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3 Tips for Writing a Resume Objective

Award-winning writer Kathy Widenhouse has helped hundreds of nonprofits and writers produce successful content and has gained 600K+ views for her writing tutorials. She is the author of 9 books. See more of Kathy’s content here.

Writing your resume may or may not include writing a resume objective.

A resume objective (also called “job target” or “employment objective”) is considered to be a standard part of a resume. (Here are the 5 main parts of a resume.)

But not every job hunter writes one, and it’s an element that is a bit controversial. Some job hunters replace it with a summary statement. Some include both an objective and a summary. Some eliminate both altogether.

What should you do when you write your resume? These tips will help you get it all sorted out. But first …

What Exactly Is a Resume Objective?

3 Tips for Writing a Resume Objective with Word Wise at Nonprofit Copywriter

It’s a brief statement that specifies the kind of position you’re seeking. 

Take a sec to note an important distinction between a resume objective and a resume summary statement. Both offer information at a glance, but the kind of information they offer is different. 

A resume objective points out your career direction (where you’re going – a goal). A resume summary highlights your qualifications (where you’ve been). 

Big difference.  And now to the important question …

Do You Need to Include an Objective in Your Resume? Take a Quick Quiz

Surprise! Not everybody needs one.

If you answer “yes” to any of the following, then it’s a good idea to write a resume objective. 

  • Are you’re an entry-level worker?
  • Do you lack experience in the industry to which you’re applying?
  • Are you changing careers?
  • Are you targeting a specific position?

If you answer “yes” to either of the following, then you may not need one. 

  • Are you on a steady career track?
  • Are you seeking a lateral move?

If you determine that you don’t need to include a resume objective, then leave it out. Include your career goal as part of your summary statement.

But if you decide a resume objective is for you, then the following tips may help you write one like a pro.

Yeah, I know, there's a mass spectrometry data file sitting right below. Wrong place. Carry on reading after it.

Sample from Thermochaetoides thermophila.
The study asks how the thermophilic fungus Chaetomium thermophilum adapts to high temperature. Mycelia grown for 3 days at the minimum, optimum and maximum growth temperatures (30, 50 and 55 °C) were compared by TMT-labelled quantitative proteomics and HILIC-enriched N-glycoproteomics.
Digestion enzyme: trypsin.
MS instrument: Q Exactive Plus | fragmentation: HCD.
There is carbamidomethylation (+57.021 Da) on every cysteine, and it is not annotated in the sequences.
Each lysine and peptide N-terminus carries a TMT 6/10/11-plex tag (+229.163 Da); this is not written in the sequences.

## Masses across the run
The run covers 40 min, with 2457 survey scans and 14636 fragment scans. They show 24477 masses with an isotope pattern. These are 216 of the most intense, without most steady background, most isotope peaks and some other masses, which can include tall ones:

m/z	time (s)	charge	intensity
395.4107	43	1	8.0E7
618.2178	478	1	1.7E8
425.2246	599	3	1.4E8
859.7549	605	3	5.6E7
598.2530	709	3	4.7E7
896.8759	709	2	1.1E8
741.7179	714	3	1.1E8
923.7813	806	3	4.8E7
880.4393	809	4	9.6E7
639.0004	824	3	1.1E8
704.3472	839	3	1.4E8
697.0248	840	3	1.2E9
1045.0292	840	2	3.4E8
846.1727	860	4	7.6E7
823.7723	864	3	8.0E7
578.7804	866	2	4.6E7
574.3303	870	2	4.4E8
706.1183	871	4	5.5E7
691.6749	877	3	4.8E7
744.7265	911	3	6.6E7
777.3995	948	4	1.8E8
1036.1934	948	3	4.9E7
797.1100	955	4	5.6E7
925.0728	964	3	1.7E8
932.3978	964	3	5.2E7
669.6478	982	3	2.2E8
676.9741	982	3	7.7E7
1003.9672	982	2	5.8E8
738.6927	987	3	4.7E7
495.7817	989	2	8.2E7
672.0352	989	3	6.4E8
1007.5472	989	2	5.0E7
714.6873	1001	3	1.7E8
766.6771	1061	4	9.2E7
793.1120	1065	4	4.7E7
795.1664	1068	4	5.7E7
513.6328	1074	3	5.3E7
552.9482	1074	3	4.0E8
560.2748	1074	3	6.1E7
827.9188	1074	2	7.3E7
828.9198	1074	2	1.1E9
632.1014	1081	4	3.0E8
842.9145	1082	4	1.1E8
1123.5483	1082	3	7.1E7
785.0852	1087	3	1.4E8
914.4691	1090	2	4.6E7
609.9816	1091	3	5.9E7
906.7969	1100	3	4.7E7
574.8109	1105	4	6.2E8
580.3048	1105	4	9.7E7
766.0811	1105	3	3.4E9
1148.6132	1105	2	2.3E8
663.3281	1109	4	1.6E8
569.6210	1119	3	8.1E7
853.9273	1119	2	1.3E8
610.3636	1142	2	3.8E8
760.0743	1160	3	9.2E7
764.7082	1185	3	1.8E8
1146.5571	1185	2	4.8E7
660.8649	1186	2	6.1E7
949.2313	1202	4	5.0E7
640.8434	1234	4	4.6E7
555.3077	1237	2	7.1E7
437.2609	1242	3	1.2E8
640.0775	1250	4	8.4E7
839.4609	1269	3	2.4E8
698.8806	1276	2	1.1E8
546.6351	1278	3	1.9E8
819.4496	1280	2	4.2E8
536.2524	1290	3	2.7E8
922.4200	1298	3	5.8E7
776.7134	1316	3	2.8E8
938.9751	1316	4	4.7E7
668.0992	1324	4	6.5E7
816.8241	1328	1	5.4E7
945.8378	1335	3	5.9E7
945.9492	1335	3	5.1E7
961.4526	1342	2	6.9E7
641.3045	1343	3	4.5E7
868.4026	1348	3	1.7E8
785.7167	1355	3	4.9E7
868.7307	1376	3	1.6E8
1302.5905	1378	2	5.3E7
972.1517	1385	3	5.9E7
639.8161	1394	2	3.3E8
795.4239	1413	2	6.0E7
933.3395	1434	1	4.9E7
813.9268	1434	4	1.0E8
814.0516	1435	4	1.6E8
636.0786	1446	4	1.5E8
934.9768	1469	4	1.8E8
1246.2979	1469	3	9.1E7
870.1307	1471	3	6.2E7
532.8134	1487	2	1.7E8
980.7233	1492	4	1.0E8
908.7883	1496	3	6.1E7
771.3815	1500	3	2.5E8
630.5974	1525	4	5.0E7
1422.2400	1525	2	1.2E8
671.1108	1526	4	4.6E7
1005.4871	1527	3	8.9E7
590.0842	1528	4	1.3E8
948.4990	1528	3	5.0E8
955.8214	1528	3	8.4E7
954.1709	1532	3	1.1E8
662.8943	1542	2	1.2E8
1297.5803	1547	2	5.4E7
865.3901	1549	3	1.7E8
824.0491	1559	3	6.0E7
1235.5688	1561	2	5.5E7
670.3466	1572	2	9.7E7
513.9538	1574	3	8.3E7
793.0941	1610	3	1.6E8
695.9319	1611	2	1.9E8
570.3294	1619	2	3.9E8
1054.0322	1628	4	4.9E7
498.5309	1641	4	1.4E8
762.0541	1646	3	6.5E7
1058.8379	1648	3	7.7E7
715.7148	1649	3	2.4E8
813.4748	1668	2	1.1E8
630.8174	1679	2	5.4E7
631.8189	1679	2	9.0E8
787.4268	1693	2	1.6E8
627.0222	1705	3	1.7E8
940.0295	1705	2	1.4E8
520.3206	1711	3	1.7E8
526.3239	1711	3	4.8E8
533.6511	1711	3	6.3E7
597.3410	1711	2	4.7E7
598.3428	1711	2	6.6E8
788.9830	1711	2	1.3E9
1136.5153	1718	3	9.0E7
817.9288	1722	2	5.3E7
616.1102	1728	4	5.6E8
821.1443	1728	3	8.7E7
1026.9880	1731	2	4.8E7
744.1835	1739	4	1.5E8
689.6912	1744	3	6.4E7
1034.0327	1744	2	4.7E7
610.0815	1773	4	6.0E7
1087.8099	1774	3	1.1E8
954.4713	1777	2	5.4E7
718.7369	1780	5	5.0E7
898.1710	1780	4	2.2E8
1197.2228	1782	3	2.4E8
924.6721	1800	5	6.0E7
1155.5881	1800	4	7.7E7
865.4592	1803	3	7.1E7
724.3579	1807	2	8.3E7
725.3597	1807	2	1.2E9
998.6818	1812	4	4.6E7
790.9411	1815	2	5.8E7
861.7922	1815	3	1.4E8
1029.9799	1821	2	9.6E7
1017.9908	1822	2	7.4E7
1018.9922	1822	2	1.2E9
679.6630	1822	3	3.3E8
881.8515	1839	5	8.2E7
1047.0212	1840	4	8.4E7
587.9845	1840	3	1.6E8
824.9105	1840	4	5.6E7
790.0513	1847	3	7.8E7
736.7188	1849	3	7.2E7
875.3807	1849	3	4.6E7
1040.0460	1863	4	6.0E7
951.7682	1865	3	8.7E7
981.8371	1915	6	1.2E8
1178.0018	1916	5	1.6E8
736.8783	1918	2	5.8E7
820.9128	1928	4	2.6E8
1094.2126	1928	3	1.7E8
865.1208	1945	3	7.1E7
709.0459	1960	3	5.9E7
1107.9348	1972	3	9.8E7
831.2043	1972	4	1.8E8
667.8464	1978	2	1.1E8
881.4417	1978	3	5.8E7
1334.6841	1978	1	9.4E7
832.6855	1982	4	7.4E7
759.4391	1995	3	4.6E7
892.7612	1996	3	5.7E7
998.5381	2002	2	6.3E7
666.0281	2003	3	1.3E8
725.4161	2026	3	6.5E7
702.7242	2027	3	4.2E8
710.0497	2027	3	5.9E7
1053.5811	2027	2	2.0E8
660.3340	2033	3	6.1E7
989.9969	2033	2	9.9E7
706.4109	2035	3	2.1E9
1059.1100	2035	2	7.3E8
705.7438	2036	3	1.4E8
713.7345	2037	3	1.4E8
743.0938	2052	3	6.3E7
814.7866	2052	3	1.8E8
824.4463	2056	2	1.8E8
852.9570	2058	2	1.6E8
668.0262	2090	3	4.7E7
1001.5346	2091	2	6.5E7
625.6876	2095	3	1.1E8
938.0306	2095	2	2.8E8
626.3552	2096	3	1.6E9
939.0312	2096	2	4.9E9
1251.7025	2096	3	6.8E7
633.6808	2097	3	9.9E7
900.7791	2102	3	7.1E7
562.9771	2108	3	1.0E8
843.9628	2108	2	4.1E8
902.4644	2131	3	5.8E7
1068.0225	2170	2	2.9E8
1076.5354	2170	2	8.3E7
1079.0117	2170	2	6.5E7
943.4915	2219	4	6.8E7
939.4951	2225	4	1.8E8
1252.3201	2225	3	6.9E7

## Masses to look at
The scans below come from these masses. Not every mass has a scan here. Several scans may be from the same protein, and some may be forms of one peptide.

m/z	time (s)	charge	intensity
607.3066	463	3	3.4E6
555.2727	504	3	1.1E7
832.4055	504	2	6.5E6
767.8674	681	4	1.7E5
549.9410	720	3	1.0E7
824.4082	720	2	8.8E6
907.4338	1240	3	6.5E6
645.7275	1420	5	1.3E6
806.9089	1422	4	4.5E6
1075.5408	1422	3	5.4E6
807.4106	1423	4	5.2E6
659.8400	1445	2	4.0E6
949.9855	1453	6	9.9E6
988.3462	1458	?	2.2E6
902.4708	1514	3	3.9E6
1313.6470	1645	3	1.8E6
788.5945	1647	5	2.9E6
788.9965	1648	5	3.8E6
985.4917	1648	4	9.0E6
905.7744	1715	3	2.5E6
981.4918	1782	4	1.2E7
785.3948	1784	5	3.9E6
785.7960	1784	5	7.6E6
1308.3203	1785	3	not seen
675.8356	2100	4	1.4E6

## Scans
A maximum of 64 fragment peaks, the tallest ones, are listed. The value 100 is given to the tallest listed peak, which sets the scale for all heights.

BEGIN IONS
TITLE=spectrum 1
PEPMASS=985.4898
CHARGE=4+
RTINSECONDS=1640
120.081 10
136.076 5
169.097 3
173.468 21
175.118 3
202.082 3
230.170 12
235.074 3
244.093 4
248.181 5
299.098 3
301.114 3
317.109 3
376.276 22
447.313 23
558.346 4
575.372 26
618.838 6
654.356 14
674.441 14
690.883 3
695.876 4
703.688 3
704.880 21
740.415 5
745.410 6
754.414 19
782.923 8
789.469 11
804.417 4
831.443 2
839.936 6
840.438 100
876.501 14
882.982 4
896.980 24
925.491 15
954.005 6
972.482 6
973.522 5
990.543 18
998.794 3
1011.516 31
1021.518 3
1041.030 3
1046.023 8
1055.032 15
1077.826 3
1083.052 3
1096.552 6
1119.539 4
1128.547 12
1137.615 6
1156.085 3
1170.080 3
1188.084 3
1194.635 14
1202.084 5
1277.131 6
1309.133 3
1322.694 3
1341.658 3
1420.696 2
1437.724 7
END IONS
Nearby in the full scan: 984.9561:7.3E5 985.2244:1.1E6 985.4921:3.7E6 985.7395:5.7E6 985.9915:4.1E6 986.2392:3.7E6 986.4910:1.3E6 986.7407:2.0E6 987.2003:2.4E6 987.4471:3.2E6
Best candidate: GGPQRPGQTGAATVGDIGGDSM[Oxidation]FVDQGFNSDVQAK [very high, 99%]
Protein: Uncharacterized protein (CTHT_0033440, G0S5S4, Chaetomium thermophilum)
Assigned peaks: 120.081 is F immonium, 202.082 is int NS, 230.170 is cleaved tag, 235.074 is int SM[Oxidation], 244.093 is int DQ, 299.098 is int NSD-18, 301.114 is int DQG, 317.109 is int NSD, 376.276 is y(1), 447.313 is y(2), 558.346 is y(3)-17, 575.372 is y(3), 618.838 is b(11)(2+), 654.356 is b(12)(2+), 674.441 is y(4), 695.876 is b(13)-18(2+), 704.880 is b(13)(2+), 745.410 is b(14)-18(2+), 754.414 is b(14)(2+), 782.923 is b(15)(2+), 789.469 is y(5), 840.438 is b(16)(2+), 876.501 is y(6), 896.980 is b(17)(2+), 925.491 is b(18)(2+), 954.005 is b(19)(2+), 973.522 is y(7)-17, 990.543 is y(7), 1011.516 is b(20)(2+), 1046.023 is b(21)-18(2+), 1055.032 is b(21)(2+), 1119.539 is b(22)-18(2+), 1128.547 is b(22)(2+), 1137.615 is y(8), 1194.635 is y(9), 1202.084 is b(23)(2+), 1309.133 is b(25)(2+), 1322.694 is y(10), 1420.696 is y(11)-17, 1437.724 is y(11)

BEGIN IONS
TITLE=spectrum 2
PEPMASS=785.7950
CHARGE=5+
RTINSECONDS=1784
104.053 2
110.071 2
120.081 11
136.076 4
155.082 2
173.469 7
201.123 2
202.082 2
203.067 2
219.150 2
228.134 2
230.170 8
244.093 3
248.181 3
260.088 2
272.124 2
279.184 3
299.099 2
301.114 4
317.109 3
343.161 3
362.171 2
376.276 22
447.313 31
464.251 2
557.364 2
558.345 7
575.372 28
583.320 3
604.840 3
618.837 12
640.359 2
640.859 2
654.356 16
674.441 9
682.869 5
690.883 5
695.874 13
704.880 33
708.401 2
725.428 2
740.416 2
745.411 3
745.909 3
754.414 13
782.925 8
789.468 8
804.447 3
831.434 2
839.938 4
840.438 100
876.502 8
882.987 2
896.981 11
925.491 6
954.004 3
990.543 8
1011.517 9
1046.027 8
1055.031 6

Tips for Writing a Resume Objective

Tip #1: Keep It Short

Managers and HR professionals read hundreds of resumes. Make their job easier. Keep your resume objective short and to the point – one sentence only.

Tip #2: Be Specific

  • Tailor It: What industry? What kind of job in that industry? What level of responsibility? Tailor your objective to the specific job that you seek. This is one case that benefits from niche lingo. As you write, use the most specific language you can (“pediatric ICU nurse” over “RN”). Name the job title and the name of the company. If that means tweaking your resume for each application, take the time to do it.
  • Write More Than One: And if you’re pursuing more than one kind of job, construct a separate objective statement for each kind of job. Sure, this is more work, but it demonstrates that you’re serious. 
  • Don't Be Vague: On the opposite end of the spectrum, a vague objective shows you don’t really know what kind of job you want. Employers are not interested in helping you figure out your goals. Instead, they are interested in getting the job done and they want to know if you’re the person who can do it. Use clear language that shows that you can. Steer away from statements that say nothing substantial about your career goal, such as “Objective: a fulfilling role in a team-oriented environment.” (Use this free resume worksheet to figure out your goals.)
  • Run a Self-Check: How do you know if your objective is vague or specific? Read it and ask this question: would any job meet this objective? If the answer is yes, then it is too vague. Rewrite it with more specifics.

Tip #3: List a skill and how you will use it

It’s a practical rule of thumb to follow as you write in order to show the employer WIIFT (What’s In It For Them): list a skill you have and how you will use it. 

Here’s an example: “Dedicated and motivated engineering graduate seeking entry level assistant project manager position.” This statement lists a specific skill (you’ve got an engineering degree; you’re focused on project management) and it shows the employer how you will use it (you’re eager to work hard and get your foot in the door; you understand that your role is to assist those with more experience.)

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